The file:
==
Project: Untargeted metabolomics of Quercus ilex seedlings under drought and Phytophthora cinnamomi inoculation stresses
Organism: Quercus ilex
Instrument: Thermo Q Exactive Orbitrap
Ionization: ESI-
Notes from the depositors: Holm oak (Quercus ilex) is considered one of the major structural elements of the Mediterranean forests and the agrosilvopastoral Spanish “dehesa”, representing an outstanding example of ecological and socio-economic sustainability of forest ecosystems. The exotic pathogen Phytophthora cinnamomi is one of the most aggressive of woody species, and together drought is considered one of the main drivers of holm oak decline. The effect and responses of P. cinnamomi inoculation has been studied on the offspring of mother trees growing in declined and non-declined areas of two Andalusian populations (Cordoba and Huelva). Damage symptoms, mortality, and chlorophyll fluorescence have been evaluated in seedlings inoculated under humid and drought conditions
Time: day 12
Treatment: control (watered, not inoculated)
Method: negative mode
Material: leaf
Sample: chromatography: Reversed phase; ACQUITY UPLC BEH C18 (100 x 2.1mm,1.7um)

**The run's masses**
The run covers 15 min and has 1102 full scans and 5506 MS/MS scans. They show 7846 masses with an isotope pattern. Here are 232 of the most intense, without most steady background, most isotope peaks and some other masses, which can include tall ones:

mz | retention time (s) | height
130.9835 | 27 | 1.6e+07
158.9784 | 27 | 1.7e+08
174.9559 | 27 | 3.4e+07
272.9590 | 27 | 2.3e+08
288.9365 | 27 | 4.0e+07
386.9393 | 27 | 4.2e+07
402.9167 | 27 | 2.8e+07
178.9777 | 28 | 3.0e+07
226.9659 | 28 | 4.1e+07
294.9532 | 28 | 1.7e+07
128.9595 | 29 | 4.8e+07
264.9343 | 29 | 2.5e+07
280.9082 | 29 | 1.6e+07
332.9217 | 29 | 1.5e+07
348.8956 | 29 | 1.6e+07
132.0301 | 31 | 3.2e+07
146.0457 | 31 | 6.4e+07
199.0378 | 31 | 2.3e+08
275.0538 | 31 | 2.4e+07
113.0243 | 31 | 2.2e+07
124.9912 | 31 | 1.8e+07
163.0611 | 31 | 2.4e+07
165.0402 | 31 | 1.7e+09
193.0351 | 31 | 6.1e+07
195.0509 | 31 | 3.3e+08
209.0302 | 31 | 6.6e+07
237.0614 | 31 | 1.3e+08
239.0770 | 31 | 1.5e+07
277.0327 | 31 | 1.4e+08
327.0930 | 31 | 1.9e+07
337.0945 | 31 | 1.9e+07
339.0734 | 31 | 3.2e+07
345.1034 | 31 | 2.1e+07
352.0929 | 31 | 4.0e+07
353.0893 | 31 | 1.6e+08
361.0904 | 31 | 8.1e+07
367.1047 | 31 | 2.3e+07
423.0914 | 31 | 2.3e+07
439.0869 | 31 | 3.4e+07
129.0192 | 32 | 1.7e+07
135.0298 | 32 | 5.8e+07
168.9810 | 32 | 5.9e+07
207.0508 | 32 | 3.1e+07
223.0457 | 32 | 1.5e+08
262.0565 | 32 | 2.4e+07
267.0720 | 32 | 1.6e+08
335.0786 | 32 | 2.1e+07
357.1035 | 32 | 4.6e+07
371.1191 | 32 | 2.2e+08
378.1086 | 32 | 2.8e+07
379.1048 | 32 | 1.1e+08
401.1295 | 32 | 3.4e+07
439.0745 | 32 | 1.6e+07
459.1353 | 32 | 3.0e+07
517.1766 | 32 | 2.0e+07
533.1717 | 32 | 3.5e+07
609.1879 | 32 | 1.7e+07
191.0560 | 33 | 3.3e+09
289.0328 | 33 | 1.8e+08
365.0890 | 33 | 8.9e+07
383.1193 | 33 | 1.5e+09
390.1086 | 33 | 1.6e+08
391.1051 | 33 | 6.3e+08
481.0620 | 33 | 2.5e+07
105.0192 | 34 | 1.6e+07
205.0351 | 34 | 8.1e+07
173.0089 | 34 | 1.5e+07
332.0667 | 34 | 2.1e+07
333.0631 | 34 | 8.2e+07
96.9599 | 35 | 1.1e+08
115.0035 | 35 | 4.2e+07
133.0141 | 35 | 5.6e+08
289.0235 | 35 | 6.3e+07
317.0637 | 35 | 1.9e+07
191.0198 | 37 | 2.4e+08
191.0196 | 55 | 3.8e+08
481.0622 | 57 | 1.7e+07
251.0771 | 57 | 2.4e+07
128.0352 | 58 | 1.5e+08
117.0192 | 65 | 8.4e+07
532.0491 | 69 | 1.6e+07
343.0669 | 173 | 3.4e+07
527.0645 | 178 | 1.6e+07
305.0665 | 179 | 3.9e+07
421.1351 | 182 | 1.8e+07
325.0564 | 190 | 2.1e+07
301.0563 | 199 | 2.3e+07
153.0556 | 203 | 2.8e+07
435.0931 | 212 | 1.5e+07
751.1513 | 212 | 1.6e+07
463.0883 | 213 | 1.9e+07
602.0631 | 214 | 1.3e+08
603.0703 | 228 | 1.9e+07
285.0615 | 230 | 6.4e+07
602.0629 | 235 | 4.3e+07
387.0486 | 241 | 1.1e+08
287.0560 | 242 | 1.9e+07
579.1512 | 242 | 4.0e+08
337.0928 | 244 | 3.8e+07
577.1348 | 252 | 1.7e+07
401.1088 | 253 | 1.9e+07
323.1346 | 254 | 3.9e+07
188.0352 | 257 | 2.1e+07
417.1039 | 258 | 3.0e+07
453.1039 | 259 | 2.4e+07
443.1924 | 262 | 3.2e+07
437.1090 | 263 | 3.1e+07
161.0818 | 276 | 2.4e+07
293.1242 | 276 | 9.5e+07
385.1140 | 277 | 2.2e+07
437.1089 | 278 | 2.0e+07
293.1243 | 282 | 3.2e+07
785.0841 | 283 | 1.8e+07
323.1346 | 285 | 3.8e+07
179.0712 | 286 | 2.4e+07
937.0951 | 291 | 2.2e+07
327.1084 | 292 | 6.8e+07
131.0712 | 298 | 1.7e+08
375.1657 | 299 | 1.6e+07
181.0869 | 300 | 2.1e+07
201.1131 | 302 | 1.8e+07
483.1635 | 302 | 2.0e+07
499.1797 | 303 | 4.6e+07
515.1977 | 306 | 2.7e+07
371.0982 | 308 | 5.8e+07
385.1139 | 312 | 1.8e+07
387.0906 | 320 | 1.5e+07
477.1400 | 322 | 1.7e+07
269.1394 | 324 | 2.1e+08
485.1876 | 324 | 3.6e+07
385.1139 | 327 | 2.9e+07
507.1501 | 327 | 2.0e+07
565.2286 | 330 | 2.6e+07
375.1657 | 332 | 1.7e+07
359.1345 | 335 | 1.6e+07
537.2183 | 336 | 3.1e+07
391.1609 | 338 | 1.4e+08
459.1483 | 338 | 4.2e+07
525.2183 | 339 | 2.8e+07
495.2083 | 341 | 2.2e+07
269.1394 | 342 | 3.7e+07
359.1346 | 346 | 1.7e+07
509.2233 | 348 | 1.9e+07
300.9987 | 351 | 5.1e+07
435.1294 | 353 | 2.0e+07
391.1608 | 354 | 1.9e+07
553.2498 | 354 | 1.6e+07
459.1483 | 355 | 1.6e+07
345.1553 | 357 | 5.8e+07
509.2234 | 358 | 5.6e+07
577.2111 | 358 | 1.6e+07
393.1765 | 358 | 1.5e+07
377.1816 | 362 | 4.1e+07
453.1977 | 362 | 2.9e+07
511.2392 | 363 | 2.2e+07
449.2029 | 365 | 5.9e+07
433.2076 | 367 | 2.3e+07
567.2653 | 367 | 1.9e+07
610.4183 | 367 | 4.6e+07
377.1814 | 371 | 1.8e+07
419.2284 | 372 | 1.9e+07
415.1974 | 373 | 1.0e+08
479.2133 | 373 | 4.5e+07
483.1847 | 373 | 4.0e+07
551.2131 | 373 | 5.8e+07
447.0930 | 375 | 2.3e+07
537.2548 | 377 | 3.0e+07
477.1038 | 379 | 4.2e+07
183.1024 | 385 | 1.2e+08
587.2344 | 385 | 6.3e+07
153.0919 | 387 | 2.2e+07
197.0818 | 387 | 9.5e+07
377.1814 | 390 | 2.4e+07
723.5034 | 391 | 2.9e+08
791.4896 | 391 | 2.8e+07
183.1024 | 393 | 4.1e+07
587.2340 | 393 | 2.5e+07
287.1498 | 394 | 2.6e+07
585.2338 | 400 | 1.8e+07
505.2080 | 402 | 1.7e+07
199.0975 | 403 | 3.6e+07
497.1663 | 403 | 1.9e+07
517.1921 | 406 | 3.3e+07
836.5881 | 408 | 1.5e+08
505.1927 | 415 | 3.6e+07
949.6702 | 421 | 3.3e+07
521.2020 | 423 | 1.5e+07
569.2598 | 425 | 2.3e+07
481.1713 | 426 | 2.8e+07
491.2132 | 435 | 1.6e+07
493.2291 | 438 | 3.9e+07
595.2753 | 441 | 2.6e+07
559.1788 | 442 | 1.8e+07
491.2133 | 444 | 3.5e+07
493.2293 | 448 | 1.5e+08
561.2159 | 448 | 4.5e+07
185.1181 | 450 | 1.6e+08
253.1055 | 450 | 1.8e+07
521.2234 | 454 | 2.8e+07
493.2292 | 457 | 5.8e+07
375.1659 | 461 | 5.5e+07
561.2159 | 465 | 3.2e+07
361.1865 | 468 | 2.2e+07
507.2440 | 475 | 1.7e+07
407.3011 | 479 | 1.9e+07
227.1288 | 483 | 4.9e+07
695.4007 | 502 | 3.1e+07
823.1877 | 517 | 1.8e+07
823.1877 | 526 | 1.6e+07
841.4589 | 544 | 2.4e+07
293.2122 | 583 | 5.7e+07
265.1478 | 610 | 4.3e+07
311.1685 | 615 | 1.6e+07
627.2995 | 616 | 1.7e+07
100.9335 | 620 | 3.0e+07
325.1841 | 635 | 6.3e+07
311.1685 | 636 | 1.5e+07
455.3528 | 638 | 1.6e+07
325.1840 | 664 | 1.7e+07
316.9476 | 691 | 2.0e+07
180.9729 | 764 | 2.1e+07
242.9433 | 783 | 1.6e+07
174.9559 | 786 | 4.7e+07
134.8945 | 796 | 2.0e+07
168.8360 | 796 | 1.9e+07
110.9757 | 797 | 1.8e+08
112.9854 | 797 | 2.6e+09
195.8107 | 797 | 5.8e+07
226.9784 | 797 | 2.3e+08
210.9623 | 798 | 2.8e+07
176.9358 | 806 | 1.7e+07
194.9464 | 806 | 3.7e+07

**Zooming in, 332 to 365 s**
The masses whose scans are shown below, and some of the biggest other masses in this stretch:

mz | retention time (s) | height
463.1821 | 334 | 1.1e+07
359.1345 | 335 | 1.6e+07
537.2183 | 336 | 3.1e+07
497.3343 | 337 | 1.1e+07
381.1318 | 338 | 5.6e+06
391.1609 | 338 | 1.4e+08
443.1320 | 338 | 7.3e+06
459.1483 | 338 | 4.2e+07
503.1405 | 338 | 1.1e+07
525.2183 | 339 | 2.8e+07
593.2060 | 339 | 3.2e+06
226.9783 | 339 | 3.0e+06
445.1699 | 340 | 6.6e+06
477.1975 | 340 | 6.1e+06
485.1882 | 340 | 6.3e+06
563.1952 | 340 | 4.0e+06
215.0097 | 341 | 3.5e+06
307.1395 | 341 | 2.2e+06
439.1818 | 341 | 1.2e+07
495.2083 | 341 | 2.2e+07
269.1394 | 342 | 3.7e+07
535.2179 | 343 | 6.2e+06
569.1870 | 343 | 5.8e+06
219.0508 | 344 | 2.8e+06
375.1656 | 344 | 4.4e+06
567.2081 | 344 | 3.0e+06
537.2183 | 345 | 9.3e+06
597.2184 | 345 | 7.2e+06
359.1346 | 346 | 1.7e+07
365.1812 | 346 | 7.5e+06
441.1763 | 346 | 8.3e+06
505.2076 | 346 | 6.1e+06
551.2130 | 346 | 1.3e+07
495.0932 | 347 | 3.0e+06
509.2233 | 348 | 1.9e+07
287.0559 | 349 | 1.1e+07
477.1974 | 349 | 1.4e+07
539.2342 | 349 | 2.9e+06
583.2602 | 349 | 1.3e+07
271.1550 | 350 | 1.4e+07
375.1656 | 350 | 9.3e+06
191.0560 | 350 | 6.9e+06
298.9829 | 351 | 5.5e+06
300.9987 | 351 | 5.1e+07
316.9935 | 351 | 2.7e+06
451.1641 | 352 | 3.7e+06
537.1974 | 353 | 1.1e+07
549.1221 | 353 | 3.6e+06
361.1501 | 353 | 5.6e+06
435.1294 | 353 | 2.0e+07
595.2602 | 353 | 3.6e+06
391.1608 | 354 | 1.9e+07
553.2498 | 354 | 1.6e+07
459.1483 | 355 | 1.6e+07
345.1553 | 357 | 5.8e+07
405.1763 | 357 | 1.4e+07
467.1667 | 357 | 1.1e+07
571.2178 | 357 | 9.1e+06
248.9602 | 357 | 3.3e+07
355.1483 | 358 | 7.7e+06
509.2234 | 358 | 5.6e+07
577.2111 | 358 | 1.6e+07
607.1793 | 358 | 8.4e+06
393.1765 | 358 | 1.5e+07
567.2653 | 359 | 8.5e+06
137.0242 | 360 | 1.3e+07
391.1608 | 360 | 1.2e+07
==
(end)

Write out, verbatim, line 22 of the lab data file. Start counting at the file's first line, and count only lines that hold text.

226.9659 | 28 | 4.1e+07